When some students think of a law class, they think of incomprehensible vocabulary, complex court cases and boring class discussions.
In professor Valerie Cummings’ class, however, there are no dull moments.
She leads her class with a bit of a sense of humor and a constant smile on her face.
Originally from Los Angeles, Cummings’ education and career pushed her to move to the East Coast.
Returning this year to Southern California to teach at the University of La Verne, she has started a new chapter in her life as the new associate professor of broadcast journalism in the communications department.
Cummings, who said she grew up in a Latino neighborhood in Los Angeles, earned her bachelor’s degree in Spanish from the University of Southern California.
She later received a master’s degree in journalism and a law degree from Columbia University in New York, where she was accepted into the New York Bar.
Her goal while in college was to be in broadcast journalism, though she said she also wanted to be a lawyer because she believed in social justice.
While she said she thought law school was great and even spent two of her summers working at two firms on Wall Street and Washington, D.C, ended up following her heart to a career in journalism.
“(The law firms) left a bad taste in my mouth,” Cummings said. “There was no social justice.”
In law school, she was offered a job with the justice department of civil rights division. This was a position she wanted to take, but instead she chose a corporate position on Wall Street that paid more money.
“Never take a job or position based on money,” Cummings said. “Despite the money, the job wasn’t as interesting or worthwhile.”
She ended up hating that experience and decided to go into broadcast journalism. She said she wonders where she would be now if she had taken the other job.
She worked in television for 20 years as a news producer for CBS Network in New York and Channel One in Los Angeles.
She was also a reporter for the Miami Herald newspaper.
As a producer, she said she liked working on longer assignments, for which she could dig in and tell the story.
Several years ago, when Cummings was balancing being a CBS producer and an adjunct professor of journalism at USC, she became aware of a full-time opportunity at Howard University in Washington, D.C.
She felt working at the country’s capital was a great and unique opportunity for a journalist and professor.
After working at Howard University for four years, she said she was ready to return to Southern California, so she applied for the job at La Verne.
“I fell in love with La Verne,” Cummings said.“The wonderful atmosphere, the people … and the mission the university stands for.”
During the interview process, Cummings taught a trial class during the January interterm.
Students were asked to attend and listen to the lesson she had created along with taking a test at the end of the lesson to assess what they had learned.
This method was one of the ways she was evaluated and considered for the position.
Cummings was very excited when she was offered the job here.
“I had a good feeling, but I didn’t know the competition and didn’t take it for granted,” she said.
Cummings is currently teaching Introduction to Mass Media and Law and the Mass Media. She will teach broadcast journalism classes in spring 2013.
Her teaching style includes providing interactive exercises and activities.
She does a competitive game show similar to “Jeopardy!” for her law class to prepare for exams.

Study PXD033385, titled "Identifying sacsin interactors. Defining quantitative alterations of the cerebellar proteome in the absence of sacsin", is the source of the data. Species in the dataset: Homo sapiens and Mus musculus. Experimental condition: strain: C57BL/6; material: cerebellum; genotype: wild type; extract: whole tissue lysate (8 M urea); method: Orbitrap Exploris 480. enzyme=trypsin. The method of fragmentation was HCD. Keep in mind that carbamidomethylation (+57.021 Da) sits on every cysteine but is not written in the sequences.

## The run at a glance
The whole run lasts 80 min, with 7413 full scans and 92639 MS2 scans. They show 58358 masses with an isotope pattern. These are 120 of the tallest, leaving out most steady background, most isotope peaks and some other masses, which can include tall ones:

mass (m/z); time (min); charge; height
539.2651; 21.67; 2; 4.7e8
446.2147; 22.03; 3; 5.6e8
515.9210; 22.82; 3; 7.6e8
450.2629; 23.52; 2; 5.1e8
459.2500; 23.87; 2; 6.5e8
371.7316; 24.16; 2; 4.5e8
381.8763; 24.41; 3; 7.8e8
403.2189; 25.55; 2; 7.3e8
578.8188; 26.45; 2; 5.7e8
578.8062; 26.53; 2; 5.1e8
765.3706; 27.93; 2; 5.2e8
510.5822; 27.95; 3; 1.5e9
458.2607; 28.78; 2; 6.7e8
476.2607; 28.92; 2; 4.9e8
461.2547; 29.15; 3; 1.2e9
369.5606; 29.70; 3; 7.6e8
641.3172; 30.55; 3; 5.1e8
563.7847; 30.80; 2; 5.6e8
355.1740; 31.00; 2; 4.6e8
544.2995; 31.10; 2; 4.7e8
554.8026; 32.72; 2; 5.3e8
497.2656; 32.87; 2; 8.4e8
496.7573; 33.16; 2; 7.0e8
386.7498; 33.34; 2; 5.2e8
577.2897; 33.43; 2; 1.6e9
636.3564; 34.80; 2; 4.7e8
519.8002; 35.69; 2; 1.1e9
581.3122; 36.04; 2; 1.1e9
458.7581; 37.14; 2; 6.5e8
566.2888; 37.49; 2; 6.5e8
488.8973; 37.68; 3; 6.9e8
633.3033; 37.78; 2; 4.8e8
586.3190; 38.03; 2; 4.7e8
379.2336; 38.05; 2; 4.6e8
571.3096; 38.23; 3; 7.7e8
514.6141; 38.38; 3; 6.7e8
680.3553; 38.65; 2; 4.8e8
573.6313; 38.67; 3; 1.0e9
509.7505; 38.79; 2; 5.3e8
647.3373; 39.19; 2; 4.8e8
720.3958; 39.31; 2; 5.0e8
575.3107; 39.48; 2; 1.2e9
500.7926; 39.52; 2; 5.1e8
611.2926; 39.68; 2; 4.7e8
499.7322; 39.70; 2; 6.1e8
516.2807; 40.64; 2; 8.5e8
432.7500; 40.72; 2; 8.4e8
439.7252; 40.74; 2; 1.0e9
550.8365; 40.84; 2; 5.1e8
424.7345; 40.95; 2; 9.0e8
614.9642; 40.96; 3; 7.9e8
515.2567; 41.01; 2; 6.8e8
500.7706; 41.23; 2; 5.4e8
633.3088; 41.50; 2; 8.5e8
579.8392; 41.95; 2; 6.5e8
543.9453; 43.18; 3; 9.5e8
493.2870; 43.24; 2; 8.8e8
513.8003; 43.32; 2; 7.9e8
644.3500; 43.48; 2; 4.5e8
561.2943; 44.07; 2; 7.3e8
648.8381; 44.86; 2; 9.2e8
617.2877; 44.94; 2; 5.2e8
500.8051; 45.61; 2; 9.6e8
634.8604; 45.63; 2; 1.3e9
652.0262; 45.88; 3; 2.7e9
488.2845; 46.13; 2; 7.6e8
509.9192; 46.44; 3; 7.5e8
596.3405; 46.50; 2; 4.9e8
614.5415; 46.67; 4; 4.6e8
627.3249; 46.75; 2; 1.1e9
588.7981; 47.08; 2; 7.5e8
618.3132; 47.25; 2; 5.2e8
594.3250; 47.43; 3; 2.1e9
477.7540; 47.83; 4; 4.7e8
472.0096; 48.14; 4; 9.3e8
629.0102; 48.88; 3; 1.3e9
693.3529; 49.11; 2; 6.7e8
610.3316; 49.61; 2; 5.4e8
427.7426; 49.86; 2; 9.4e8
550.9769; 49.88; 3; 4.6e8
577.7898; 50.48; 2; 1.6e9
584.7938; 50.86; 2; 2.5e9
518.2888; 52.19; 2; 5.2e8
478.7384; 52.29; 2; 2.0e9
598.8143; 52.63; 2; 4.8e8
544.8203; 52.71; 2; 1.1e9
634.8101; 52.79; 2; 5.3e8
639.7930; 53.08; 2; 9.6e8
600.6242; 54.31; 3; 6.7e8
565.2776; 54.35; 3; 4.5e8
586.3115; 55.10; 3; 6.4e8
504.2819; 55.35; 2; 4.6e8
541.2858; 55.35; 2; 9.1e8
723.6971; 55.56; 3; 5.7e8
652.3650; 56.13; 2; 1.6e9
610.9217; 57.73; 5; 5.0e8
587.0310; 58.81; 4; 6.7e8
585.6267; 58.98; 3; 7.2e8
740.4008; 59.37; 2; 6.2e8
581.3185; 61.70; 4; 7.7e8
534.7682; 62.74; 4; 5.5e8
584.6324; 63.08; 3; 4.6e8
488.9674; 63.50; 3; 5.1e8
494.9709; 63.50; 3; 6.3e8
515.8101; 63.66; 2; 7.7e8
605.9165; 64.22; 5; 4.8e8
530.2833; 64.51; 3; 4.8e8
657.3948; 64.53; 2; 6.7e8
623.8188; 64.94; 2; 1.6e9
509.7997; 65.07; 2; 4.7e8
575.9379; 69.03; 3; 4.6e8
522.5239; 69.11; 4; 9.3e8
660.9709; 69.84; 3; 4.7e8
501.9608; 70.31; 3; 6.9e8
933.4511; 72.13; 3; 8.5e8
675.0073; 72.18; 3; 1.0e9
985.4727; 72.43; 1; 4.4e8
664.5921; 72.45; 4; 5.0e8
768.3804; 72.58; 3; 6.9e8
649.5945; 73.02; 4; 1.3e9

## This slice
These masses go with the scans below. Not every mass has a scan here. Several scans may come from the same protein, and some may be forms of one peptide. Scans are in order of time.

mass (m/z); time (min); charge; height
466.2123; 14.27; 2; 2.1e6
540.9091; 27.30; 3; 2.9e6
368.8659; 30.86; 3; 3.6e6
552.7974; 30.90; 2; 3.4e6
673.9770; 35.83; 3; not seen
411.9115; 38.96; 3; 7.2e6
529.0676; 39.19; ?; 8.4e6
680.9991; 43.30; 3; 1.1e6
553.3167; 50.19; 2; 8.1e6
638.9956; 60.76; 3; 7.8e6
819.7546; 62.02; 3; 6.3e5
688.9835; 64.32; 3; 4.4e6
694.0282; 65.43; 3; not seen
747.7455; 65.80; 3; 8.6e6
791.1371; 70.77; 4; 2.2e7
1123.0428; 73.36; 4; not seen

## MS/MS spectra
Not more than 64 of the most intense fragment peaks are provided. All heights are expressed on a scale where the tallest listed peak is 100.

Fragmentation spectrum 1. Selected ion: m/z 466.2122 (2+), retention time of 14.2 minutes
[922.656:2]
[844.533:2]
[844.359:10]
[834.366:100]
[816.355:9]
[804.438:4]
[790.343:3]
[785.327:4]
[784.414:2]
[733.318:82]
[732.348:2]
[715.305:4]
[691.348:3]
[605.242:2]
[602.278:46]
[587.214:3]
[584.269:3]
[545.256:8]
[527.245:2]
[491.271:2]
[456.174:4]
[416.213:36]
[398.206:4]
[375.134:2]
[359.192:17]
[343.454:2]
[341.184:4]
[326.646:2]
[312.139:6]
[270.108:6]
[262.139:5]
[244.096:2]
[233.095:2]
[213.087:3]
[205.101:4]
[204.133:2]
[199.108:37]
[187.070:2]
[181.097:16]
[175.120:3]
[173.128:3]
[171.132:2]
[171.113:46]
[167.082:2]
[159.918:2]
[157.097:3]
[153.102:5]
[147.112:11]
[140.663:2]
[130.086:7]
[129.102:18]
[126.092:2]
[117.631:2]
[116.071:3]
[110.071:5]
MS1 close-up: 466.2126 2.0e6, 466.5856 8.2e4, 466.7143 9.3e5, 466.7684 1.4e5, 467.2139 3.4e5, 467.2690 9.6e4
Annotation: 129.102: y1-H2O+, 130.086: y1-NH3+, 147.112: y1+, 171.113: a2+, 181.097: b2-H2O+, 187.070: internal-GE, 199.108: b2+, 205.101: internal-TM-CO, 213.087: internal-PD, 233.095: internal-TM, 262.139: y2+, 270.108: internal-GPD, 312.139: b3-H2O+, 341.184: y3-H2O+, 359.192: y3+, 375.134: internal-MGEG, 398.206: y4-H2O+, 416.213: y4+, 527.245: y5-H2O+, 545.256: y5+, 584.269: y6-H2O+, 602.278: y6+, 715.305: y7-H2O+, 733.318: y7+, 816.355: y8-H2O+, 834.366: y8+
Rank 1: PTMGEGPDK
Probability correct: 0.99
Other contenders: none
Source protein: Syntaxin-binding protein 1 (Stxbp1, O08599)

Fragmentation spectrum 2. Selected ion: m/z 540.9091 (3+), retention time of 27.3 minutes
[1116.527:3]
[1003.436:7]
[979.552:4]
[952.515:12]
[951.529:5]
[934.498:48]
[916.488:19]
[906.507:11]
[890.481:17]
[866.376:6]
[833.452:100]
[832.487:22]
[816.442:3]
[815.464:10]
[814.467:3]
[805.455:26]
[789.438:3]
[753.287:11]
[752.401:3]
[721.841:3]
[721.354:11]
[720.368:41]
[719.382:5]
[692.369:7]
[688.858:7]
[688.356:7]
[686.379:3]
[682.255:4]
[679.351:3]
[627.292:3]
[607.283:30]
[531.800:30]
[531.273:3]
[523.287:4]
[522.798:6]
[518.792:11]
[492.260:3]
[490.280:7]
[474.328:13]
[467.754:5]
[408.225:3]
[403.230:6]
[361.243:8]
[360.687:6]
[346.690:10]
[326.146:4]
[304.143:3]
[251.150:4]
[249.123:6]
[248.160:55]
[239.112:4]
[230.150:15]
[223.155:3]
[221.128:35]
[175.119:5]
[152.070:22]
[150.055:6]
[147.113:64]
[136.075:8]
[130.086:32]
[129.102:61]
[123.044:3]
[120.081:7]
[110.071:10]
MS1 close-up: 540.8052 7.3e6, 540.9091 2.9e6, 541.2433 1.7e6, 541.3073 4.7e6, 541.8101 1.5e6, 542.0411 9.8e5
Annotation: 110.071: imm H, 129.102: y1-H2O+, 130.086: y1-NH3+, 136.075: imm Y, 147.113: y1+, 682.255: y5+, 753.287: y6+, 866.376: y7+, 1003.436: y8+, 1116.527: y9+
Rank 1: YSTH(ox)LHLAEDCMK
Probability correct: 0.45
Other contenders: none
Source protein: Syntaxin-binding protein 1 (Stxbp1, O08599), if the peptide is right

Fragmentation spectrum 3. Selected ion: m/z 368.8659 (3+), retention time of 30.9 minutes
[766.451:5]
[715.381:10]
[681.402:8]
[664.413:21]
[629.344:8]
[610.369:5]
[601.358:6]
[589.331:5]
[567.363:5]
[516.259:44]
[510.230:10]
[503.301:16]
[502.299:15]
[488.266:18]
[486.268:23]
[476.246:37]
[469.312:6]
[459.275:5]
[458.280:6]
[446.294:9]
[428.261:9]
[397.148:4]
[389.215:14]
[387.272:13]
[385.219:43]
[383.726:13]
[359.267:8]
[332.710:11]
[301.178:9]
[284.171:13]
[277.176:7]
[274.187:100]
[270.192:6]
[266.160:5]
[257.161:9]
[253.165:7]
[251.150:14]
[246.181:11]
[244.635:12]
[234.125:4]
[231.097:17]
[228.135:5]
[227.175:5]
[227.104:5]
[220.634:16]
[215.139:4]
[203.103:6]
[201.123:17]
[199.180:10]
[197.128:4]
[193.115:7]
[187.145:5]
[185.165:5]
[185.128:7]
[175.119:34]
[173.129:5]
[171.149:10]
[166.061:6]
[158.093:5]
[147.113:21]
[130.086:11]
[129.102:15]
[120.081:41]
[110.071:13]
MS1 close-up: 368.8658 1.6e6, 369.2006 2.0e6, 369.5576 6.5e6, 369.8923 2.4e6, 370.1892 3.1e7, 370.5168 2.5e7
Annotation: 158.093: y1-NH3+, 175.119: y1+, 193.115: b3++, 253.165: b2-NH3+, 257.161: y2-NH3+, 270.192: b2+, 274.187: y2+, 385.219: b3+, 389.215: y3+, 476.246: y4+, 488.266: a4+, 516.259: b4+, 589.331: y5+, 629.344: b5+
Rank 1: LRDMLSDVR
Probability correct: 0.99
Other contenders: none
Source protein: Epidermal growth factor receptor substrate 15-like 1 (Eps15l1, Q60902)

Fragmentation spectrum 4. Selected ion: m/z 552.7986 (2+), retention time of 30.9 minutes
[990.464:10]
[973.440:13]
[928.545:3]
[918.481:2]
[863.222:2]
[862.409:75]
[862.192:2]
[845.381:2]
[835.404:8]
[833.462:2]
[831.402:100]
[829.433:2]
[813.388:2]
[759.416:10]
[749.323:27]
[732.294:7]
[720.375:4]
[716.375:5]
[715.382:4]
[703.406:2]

To add some props and a bit of ambiance to the game show environment, Cummings even brings in a bedazzled bell.
“I try to keep the students engaged by making them active participants … involved in the learning that takes place in the classroom,” Cummings said.
She said that as a professor you cannot just stand and lecture, it has to be a give and take relationship.
She likes to bring in new ways for interactivity in the classroom and to change it up every semester.
She has a very commutative relationship with her students and constantly asks them questions to get them to think critically.
Cummings makes sure that her students are prepared.
“This profession is only good as the people in it,” Cummings said.
“I want to develop young journalists,” she said.
Aside from teaching, Cummings became interested in a report that came out a few years ago about the rate of AIDS in black communities in this country being higher than in some countries in Africa.
She is currently working on her first independent documentary on the topic.
This documentary looks at the high incidents of HIV and Aids among African American women. Cummings is working on finalizing her film and hopes it will air on television in the near future.
“I really like her presence,” said junior broadcast journalism major Nudia Hernandez. “She is elegant and has a lot of grace and she keeps you on your toes.”
Junior journalism major Karleigh Neff believes Cummings takes an interest in her students’ success.
“She makes us participate to where we understand the material easily,” Neff said.
Journalist Kristina Borjesson described her longtime friend and former employee as being brilliant, smart and a motivator.
“Valerie comes from a long line of brilliant people and a family of high achievers,” said Borjesson, who met Cummings when they were both at Columbia University studying journalism.
She said they connected because they had similar values and grew up in the same type of culture.They have always helped each other professionally.
Borjesson also said that Cummings helped her tremendously during her first years working at CBS.
Cummings said hopes teaching is the final stop on her career path.
“She won’t be the easiest teacher, but she’s the best,” Borjesson said.
Sarah Veissalov can be reached at email@example.com.